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Epidemiology and Pathology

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Fig. 27.2 A,B. Life cycle of D. medinensis.

Transmission of the disease occurs through contamination of water with free-swimming larvae of D. medinensis. These emerge from the ruptured uterus of mature female worms lying in the skin and subcutaneous tissues of infected individuals while they bathe in, or gather water from, shallow ponds, step-wells, or cisterns (Fig. 27.2). Thus, the disease prevails in rural areas where there is little sanitary control over the sources of water for the villagers. In times past, in hyperendemic regions, such as Madras and Deccan Provinces in India and in several areas of West and Central Africa, the prevalence reached 85% of those over age 30.

Unfortunately, in some rural areas where agriculture is the mainstay of the economy and survival, the peak incidence of dracunculiasis often occurs during the time crops are sown or cultivated. The disease, therefore, considerably impacts not only the individual but the entire community, since 30-40% of farm laborers may be infected and disabled for as long as 3 months; in affected villages, agricultural production falls by about 30%. A recent study in Sudan showed that children whose parents had dracunculiasis in one year were twice as likely to have malnutrition the next year. Also, their education is imperiled since infected children cannot walk to school, and many others drop out of school to take over their disabled parent's chores.

The larvae liberated from female worms enter fresh water and are infective for 5-6 days; they must be ingested by a minute crustacean (cyclops) within this time period for further development to occur. First stage larvae undergo two molts within the cyclops and develop into third stage infective larvae ( average size 450 x 14 Ám) in about 2 weeks. After the 4th week, the larva does not change, but may remain alive for over 40 days in the cyclops; if the cyclops dies, the embryo also perishes.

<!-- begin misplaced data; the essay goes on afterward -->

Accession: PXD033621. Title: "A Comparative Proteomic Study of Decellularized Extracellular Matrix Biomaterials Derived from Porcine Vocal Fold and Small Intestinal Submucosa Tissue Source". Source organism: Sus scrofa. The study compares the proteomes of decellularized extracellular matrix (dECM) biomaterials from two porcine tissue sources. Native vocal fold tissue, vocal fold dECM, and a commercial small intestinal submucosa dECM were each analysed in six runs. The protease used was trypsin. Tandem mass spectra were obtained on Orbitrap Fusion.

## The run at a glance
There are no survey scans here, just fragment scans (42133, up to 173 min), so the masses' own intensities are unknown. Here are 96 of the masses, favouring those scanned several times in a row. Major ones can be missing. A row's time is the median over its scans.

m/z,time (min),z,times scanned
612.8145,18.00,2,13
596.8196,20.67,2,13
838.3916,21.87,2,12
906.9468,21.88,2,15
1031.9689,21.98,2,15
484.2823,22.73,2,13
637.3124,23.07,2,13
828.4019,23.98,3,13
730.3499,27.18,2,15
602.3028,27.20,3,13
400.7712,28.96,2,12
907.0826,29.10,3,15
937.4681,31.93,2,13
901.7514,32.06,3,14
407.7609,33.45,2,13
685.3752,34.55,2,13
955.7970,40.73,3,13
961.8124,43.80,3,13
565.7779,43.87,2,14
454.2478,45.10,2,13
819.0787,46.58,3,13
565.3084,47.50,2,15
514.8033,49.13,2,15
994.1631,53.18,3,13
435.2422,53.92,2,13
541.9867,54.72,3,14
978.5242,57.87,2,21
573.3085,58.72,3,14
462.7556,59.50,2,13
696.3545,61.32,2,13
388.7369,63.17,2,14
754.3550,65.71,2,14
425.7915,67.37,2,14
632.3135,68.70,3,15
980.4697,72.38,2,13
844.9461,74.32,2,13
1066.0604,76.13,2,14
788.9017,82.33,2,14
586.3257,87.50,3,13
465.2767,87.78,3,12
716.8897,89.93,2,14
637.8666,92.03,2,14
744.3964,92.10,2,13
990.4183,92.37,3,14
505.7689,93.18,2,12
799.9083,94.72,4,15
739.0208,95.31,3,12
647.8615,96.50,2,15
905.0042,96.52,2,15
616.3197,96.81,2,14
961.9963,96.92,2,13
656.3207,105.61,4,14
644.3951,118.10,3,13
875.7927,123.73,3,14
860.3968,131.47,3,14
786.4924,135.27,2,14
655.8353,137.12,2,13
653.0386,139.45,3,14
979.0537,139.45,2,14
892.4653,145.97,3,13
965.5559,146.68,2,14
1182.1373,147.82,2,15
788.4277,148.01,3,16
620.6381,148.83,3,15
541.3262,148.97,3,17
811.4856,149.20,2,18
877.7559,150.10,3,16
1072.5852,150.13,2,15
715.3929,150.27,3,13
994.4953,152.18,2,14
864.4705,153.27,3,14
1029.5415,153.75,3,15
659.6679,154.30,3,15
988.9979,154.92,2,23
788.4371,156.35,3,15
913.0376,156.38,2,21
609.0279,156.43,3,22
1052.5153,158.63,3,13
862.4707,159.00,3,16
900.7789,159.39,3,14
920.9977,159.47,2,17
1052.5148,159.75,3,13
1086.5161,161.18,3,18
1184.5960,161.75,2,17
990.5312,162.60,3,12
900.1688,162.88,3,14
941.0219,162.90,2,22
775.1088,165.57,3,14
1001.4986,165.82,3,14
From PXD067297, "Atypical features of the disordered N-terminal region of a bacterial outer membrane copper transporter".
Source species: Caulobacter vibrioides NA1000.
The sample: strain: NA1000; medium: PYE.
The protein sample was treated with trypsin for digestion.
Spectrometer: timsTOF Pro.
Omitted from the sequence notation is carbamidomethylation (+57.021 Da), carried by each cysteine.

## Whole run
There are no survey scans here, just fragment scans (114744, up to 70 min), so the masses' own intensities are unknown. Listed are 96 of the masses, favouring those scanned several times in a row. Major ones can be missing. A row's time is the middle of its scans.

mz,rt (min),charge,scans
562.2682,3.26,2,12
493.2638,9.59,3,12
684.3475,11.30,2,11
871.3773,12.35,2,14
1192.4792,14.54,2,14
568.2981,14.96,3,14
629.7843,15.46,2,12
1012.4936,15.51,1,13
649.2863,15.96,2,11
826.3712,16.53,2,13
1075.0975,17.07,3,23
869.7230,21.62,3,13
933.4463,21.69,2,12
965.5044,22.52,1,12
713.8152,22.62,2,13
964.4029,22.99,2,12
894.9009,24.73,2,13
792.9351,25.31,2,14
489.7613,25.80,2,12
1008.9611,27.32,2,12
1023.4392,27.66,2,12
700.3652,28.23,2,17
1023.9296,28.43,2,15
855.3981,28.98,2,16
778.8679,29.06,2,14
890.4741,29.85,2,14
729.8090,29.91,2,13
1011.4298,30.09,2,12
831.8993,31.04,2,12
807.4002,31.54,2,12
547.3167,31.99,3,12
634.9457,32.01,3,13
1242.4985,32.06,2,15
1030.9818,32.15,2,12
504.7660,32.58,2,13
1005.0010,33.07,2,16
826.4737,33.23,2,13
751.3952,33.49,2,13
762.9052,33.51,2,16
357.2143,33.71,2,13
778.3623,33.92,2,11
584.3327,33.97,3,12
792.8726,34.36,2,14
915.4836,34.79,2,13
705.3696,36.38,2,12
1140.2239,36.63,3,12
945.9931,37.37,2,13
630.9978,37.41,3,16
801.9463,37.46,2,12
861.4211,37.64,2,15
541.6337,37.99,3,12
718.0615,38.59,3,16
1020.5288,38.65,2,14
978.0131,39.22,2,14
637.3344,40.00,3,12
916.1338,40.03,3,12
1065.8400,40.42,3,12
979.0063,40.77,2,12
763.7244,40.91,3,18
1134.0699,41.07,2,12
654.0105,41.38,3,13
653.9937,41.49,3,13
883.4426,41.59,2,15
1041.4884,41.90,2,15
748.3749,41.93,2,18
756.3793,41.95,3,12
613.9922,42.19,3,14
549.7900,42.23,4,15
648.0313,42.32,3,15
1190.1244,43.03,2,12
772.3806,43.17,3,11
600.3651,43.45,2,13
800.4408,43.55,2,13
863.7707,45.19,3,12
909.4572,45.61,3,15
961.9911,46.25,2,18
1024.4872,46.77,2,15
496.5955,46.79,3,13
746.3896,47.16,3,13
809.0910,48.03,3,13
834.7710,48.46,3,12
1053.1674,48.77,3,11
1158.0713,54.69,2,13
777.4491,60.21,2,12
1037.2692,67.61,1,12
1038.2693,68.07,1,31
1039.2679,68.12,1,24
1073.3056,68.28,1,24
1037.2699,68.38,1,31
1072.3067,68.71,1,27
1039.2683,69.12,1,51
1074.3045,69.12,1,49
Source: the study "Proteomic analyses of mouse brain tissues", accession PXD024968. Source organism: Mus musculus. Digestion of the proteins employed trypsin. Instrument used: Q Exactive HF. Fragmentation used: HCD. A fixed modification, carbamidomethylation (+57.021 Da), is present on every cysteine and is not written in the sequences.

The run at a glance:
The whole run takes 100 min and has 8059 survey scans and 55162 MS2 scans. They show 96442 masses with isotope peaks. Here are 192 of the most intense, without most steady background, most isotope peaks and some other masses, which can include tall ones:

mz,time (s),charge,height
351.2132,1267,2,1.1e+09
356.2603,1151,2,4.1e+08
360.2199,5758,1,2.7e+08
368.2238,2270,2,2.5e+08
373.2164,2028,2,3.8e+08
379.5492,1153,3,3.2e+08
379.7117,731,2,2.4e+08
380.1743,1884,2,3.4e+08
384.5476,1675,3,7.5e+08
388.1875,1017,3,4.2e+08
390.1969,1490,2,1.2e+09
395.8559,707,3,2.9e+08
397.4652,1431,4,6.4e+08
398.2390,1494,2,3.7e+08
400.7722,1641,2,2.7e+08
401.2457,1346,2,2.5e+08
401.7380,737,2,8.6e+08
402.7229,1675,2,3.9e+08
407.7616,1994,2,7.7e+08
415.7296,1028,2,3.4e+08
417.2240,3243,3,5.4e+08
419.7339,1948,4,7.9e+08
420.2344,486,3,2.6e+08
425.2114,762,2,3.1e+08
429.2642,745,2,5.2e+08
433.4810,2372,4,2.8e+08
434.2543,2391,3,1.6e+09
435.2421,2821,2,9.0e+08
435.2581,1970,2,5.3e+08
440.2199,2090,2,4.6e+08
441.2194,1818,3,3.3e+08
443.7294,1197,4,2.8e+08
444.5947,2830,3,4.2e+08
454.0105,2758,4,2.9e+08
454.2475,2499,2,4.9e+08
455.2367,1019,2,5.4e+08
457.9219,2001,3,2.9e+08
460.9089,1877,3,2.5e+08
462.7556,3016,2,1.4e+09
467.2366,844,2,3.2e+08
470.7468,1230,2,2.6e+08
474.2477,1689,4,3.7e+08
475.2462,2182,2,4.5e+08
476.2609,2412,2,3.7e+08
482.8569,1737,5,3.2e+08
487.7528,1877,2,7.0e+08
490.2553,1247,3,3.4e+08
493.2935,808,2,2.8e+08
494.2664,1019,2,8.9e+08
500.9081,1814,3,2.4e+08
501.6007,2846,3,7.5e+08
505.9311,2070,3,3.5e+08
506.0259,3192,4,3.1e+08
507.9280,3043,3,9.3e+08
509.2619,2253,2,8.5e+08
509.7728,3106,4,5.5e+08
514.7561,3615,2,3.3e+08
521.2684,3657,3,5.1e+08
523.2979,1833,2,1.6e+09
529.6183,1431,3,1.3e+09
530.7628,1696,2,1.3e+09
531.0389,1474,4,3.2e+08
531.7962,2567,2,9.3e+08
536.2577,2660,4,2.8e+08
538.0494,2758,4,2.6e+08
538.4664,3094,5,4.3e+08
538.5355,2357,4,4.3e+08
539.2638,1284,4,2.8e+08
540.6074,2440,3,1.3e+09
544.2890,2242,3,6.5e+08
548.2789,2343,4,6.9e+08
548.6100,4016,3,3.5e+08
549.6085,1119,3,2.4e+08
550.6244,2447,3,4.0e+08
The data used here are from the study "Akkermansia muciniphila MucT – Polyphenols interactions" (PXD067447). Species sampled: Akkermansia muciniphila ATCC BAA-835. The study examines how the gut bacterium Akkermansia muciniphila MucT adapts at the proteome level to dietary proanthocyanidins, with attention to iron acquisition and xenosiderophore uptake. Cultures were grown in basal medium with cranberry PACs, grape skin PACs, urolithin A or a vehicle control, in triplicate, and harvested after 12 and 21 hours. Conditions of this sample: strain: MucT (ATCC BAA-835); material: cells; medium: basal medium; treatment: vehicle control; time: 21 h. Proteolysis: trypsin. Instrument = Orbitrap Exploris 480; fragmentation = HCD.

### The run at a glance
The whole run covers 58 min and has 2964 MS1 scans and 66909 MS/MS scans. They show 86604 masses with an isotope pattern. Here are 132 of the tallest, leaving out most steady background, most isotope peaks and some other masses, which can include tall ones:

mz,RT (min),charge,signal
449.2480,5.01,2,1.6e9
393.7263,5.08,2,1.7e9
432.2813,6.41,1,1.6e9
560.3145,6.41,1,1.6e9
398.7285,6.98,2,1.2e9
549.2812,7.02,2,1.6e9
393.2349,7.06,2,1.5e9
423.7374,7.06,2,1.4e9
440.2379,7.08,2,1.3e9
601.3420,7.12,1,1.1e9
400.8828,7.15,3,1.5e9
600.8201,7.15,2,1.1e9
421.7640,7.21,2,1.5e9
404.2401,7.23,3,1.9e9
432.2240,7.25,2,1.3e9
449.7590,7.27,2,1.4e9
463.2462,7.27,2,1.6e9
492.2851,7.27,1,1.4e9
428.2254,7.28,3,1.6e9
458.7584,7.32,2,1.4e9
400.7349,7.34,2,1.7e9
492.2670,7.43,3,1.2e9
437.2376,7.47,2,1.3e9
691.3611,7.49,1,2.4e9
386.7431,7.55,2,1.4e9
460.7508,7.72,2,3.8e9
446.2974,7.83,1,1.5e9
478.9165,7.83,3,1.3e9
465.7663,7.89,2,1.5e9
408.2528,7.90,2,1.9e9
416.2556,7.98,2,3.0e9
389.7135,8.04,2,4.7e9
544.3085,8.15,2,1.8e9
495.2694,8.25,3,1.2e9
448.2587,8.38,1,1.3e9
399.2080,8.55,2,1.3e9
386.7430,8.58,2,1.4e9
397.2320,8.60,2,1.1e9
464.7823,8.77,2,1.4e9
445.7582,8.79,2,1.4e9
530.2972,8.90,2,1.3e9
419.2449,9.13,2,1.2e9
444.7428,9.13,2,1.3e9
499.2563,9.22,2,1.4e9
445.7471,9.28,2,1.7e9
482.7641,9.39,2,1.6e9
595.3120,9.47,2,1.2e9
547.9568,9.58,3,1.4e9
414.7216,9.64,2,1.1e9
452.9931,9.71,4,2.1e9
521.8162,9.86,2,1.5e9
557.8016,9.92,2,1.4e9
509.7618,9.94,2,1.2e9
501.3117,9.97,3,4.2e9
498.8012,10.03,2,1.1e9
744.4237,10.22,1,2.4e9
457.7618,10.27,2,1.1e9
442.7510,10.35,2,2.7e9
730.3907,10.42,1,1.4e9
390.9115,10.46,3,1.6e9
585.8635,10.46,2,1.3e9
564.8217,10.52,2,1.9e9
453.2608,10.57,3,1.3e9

Humans are infected when the infected cyclops are swallowed by people who obtain drinking water from shallow ponds, wells or cisterns, especially in the dry season when the surface water is low and the cyclops are concentrated in a smaller volume of water. Dracunculiasis is most common in areas with extended dry seasons. In savannah areas where ponds dry up during the dry season, dracunculiasis is seen only during the rainy season.

When a cyclops containing an infective larva of Dracunculus is swallowed in drinking water, it is killed by the hydrochloric acid in the gastric juice; the larva breaks out of the dead cyclops and penetrates the human duodenal mucosa to eventually reach the connective tissues, where it develops into a mature worm. Copulation and fertilization of the young female worm takes place in the subcutaneous tissues where mating occurs about 3 months after the initial infection. The females then burrow into the deeper connective tissues, assuming a coiled posture in the retroperitoneum or pelvis, or adjacent to long bones or joints of the extremities. They remain in these locations until the branched uterus becomes distended with developing larvae. Most of the female worms reach the lower extremities 8 to 10 months after infection.

The adult male guinea worm is only 1.2-4 cm long, whereas the slender female worm may reach great lengths of 30 to 120 cm (1 to 4 feet) (Fig. 27.3). Most commonly its length ranges from 18 to 30 inches, with a thickness of 1.5 to 2 mm. The male worm probably dies after copulation and may calcify within the tissues, but it is rarely seen.

Fig. 27.3 A,B Adult D. medinensis worms.A The adult female guinea worm is a long, slender worm ranging from 30 to 120 cm in length and from 0.09 to 0.17 cm in width. AFIP N-81415. B Three mature guinea worms removed from the subcutaneous tissues of raccoons. Note the tiny size of the mature male (mm) compared with the mature female (mf) and especially the markedly elongated and serpiginous, gravid female worm (gf). The gravid female shows an extruded uterus (eu). AFIP 68-5166.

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